A man wearing a backpack stands on a rock overlooking a river valley.
Robert Bye / Unsplash

What to wear for hiking in summer

Layering in the summer is just as important as it is during the cooler months. Although the choices may differ slightly, the materials are still the same: Merino and synthetic layers over cotton. Cotton may be great in the heat if you’re not exerting yourself, but it won’t wick moisture once it becomes saturated with sweat. Moreover, you’ll cool down quickly when temperatures drop in the evening. Synthetic and merino layers are designed to wick away sweat during activity rather than holding it against your skin.

In hot conditions, looser layers will promote airflow around your body and encourage moisture management, keeping you dry and chafe-free. Long sleeves, pants, and even UV-protective clothing can be beneficial on exposed routes, where the sun’s rays are harsh on any exposed skin. Don’t forget the UV-protective cap, sunglasses, and sunscreen too. Finally, pack an extra layer for when the temperatures drop in the evening.

A man drinks from a water bottle.
Aidan Meyer / Unsplash

Recognize the signs of dehydration, heat exhaustion, and heat stroke

All the prevention in the world may not always stop you from succumbing to the summer heat, so it’s essential to recognize the signs and effects of dehydration, heat exhaustion, and heat stroke. As you experience any of these, your energy levels, decision-making, and general alertness will suffer. Whether hiking alone or in a group, you should learn the signs of each issue and be alert to them in yourself and your hiking crew.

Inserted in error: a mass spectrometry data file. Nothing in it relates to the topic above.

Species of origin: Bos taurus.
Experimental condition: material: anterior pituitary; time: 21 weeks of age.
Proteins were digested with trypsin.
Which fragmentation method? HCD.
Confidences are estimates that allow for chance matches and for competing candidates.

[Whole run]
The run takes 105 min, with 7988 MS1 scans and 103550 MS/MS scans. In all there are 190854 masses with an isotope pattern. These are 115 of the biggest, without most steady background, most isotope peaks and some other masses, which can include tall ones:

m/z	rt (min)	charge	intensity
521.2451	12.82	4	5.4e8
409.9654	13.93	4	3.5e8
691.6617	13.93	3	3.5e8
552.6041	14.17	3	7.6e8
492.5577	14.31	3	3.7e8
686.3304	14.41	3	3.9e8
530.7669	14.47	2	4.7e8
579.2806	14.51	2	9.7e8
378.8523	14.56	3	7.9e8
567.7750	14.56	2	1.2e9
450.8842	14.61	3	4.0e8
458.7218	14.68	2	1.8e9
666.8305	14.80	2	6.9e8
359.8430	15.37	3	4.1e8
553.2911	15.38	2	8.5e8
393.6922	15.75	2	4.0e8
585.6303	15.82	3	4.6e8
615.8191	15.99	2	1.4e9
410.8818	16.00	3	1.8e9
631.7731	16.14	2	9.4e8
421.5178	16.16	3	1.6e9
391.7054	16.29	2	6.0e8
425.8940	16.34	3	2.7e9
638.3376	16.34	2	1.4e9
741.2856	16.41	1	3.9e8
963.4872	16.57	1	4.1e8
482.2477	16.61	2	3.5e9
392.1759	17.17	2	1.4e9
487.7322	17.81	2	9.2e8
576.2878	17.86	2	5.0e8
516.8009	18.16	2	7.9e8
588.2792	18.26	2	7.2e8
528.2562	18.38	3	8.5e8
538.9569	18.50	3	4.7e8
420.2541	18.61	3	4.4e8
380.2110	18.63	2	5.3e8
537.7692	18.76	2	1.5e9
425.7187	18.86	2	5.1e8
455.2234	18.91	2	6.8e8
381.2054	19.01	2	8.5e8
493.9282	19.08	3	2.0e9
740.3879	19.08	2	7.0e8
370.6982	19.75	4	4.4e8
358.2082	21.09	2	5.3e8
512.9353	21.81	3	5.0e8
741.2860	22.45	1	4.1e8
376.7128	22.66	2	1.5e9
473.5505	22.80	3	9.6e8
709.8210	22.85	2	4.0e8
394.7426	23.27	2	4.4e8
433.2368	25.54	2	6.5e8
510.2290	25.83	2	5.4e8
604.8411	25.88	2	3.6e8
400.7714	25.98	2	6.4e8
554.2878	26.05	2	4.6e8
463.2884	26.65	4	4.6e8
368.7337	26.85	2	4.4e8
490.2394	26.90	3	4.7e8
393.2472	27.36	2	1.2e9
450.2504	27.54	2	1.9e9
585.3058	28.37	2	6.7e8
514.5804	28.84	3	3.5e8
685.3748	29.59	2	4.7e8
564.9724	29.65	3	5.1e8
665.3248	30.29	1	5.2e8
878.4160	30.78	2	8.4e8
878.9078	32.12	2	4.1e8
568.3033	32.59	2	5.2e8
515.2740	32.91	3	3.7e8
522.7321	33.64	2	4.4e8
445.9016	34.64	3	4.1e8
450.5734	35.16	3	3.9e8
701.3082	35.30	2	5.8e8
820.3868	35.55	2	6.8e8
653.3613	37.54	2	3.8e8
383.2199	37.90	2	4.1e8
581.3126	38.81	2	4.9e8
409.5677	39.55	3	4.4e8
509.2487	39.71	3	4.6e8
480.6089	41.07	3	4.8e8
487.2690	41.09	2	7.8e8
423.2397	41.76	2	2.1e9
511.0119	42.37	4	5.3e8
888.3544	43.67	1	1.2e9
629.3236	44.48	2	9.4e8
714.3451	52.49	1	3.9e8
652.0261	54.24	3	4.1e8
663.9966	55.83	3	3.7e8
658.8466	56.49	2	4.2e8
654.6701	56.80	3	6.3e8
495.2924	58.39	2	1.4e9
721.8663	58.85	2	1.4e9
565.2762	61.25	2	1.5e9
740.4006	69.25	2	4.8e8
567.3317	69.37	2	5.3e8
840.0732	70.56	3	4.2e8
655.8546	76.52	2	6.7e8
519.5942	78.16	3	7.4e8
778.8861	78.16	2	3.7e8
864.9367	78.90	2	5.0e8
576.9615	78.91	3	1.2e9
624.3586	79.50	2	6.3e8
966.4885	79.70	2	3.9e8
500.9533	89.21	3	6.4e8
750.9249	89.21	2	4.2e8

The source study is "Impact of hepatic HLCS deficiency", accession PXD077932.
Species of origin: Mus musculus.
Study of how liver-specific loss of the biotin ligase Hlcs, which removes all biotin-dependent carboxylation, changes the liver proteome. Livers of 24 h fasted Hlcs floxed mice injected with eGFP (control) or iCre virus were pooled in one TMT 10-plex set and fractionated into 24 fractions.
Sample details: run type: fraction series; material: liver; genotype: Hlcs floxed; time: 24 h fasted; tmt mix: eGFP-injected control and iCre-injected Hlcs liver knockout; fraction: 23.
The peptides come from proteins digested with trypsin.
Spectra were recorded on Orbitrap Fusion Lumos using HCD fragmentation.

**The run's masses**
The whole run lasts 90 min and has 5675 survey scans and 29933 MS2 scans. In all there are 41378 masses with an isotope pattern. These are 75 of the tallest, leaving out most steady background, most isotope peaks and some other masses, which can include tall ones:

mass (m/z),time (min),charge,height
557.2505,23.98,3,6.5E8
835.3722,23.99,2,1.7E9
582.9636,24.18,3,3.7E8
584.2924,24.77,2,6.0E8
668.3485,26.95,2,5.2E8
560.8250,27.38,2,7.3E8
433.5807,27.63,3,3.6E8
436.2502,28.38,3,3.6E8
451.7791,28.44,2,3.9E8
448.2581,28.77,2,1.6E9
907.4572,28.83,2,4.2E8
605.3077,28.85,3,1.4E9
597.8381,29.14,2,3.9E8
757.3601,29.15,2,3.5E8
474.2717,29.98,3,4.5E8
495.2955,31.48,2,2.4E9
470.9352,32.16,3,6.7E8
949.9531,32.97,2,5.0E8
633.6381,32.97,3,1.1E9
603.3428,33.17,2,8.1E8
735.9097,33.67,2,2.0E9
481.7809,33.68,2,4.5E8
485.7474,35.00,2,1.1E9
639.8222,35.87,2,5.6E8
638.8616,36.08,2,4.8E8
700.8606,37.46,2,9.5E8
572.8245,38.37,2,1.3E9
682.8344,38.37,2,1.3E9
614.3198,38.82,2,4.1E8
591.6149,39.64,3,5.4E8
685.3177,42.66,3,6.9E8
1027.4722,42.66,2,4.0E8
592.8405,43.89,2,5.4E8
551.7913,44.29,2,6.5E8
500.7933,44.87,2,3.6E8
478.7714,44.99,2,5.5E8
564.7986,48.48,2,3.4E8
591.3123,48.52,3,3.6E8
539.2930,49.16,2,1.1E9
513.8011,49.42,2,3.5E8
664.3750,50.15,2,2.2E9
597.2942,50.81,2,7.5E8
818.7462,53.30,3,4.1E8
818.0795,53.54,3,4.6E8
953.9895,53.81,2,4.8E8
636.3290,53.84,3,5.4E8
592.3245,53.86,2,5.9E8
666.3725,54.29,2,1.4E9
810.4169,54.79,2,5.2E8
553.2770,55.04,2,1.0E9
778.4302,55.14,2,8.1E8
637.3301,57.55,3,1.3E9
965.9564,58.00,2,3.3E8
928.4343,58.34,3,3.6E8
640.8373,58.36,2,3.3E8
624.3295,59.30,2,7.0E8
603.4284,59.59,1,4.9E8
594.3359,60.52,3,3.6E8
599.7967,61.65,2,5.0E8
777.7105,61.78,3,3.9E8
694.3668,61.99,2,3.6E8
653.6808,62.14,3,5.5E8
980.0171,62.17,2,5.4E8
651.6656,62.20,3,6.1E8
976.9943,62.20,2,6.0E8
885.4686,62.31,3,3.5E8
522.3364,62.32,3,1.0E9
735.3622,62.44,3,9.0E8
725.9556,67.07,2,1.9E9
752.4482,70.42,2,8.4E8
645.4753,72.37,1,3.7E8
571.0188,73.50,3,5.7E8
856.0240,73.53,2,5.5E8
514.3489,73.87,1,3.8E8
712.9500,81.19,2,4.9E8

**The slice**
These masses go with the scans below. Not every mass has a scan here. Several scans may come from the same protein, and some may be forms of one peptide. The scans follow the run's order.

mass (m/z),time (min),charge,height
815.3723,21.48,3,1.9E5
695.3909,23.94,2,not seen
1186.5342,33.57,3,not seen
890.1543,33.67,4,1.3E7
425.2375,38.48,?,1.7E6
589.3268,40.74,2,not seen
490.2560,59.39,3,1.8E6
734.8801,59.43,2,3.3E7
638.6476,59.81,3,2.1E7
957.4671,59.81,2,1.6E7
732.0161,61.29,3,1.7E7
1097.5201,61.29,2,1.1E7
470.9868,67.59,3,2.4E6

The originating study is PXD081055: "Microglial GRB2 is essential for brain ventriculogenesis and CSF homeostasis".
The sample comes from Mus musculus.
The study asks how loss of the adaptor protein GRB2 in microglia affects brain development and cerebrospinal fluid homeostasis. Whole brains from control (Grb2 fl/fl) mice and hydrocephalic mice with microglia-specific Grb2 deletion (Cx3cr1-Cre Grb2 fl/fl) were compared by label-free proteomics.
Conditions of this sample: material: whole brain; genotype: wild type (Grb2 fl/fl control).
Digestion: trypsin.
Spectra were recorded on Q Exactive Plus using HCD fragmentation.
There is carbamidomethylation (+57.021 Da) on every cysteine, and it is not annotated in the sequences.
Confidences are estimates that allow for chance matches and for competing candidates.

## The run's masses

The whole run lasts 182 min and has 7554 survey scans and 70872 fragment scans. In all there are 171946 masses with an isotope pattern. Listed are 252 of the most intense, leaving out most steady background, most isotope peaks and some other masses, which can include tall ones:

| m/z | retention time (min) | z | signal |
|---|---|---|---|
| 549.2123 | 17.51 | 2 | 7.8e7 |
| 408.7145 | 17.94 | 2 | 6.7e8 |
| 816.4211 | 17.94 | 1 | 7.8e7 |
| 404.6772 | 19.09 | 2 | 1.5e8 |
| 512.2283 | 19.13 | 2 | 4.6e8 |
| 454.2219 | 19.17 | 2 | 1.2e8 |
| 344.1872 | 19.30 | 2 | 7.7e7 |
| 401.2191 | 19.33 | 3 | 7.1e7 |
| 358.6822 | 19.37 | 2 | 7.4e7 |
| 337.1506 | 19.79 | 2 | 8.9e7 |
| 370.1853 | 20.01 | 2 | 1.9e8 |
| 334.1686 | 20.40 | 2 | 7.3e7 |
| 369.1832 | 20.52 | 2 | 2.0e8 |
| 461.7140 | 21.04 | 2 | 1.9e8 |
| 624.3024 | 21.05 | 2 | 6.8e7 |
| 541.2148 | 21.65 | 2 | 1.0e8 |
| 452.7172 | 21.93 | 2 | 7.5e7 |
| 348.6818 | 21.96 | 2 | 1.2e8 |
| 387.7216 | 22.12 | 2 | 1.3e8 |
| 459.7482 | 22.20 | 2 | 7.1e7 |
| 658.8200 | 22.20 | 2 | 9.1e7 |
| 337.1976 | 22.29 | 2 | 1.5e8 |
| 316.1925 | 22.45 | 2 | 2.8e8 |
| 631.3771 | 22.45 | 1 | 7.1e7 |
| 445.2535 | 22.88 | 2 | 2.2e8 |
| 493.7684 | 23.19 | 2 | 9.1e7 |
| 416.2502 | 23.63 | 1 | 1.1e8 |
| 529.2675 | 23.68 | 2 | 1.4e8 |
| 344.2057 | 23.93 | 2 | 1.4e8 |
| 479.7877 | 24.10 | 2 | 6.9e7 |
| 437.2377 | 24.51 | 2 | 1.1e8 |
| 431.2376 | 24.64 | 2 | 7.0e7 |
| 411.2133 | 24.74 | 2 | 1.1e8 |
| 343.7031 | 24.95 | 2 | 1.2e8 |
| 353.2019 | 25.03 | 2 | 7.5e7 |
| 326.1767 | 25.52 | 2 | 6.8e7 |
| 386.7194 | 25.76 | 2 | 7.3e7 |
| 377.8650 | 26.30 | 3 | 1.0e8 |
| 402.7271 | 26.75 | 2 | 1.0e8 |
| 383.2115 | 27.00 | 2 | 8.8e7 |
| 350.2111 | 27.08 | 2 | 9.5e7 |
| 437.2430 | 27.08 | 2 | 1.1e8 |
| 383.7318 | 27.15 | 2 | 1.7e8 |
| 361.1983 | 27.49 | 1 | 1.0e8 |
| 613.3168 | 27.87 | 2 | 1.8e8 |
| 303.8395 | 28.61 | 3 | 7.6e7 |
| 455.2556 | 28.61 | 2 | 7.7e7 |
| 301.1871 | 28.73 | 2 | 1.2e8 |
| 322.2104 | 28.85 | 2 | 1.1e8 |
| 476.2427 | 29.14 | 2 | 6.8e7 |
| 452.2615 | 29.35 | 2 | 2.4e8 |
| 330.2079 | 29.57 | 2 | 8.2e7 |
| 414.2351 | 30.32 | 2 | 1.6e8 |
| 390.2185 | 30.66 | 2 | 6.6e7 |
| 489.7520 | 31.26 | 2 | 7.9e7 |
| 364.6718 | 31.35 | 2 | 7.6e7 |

Dehydration occurs when your body consistently loses more fluids — in this case, sweat — than it takes in. The onset of dehydration is simple: Thirst. If you’re thirsty on the trail, you must take in some water. If you’re peeing less often, or if your urine is dark and has a strong smell, then your body is experiencing dehydration. As dehydration progresses, you may experience headaches, dizziness, and nausea.

The longer-term effects of dehydration can be hazardous, and you should treat any signs as quickly as possible. So long as you’re regularly drinking before, during, and after your hike, you should remain hydrated. That means drinking some water alongside your post-hike beer too.

Heat exhaustion vs. heat stroke

These two often get confused. Heat exhaustion is linked to dehydration and the body’s loss of electrolytes and salts. In contrast, heat stroke is more severe and occurs when your internal body temperature rises and your body can no longer cool itself. While both can be dangerous, heat exhaustion can usually be solved by cooling the person down in the shade and rehydrating them properly. Heat stroke, however, will usually require emergency extraction and care, as the body has stopped being able to cool itself.

Heat exhaustion symptoms may include:

  • Nausea and vomiting
  • Headaches
  • Exhaustion
  • Muscle cramps
  • Dizziness and feeling faint
  • Heavy sweating and clammy skin
  • Increased pulse

If someone doesn’t cool down in less than 30 minutes or exhibits any of the following, they may be experiencing heat stroke, and you should contact the emergency services immediately:

  • Elevated internal body temperature
  • Rapid pulse
  • Loss or change of consciousness
  • Cessation of sweating after a bout of heavy sweating, meaning the body is no longer actively trying to cool itself.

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Tom Kilpatrick
A London-born outdoor enthusiast, Tom took the first ticket out of suburban life. What followed was a twelve-year career as…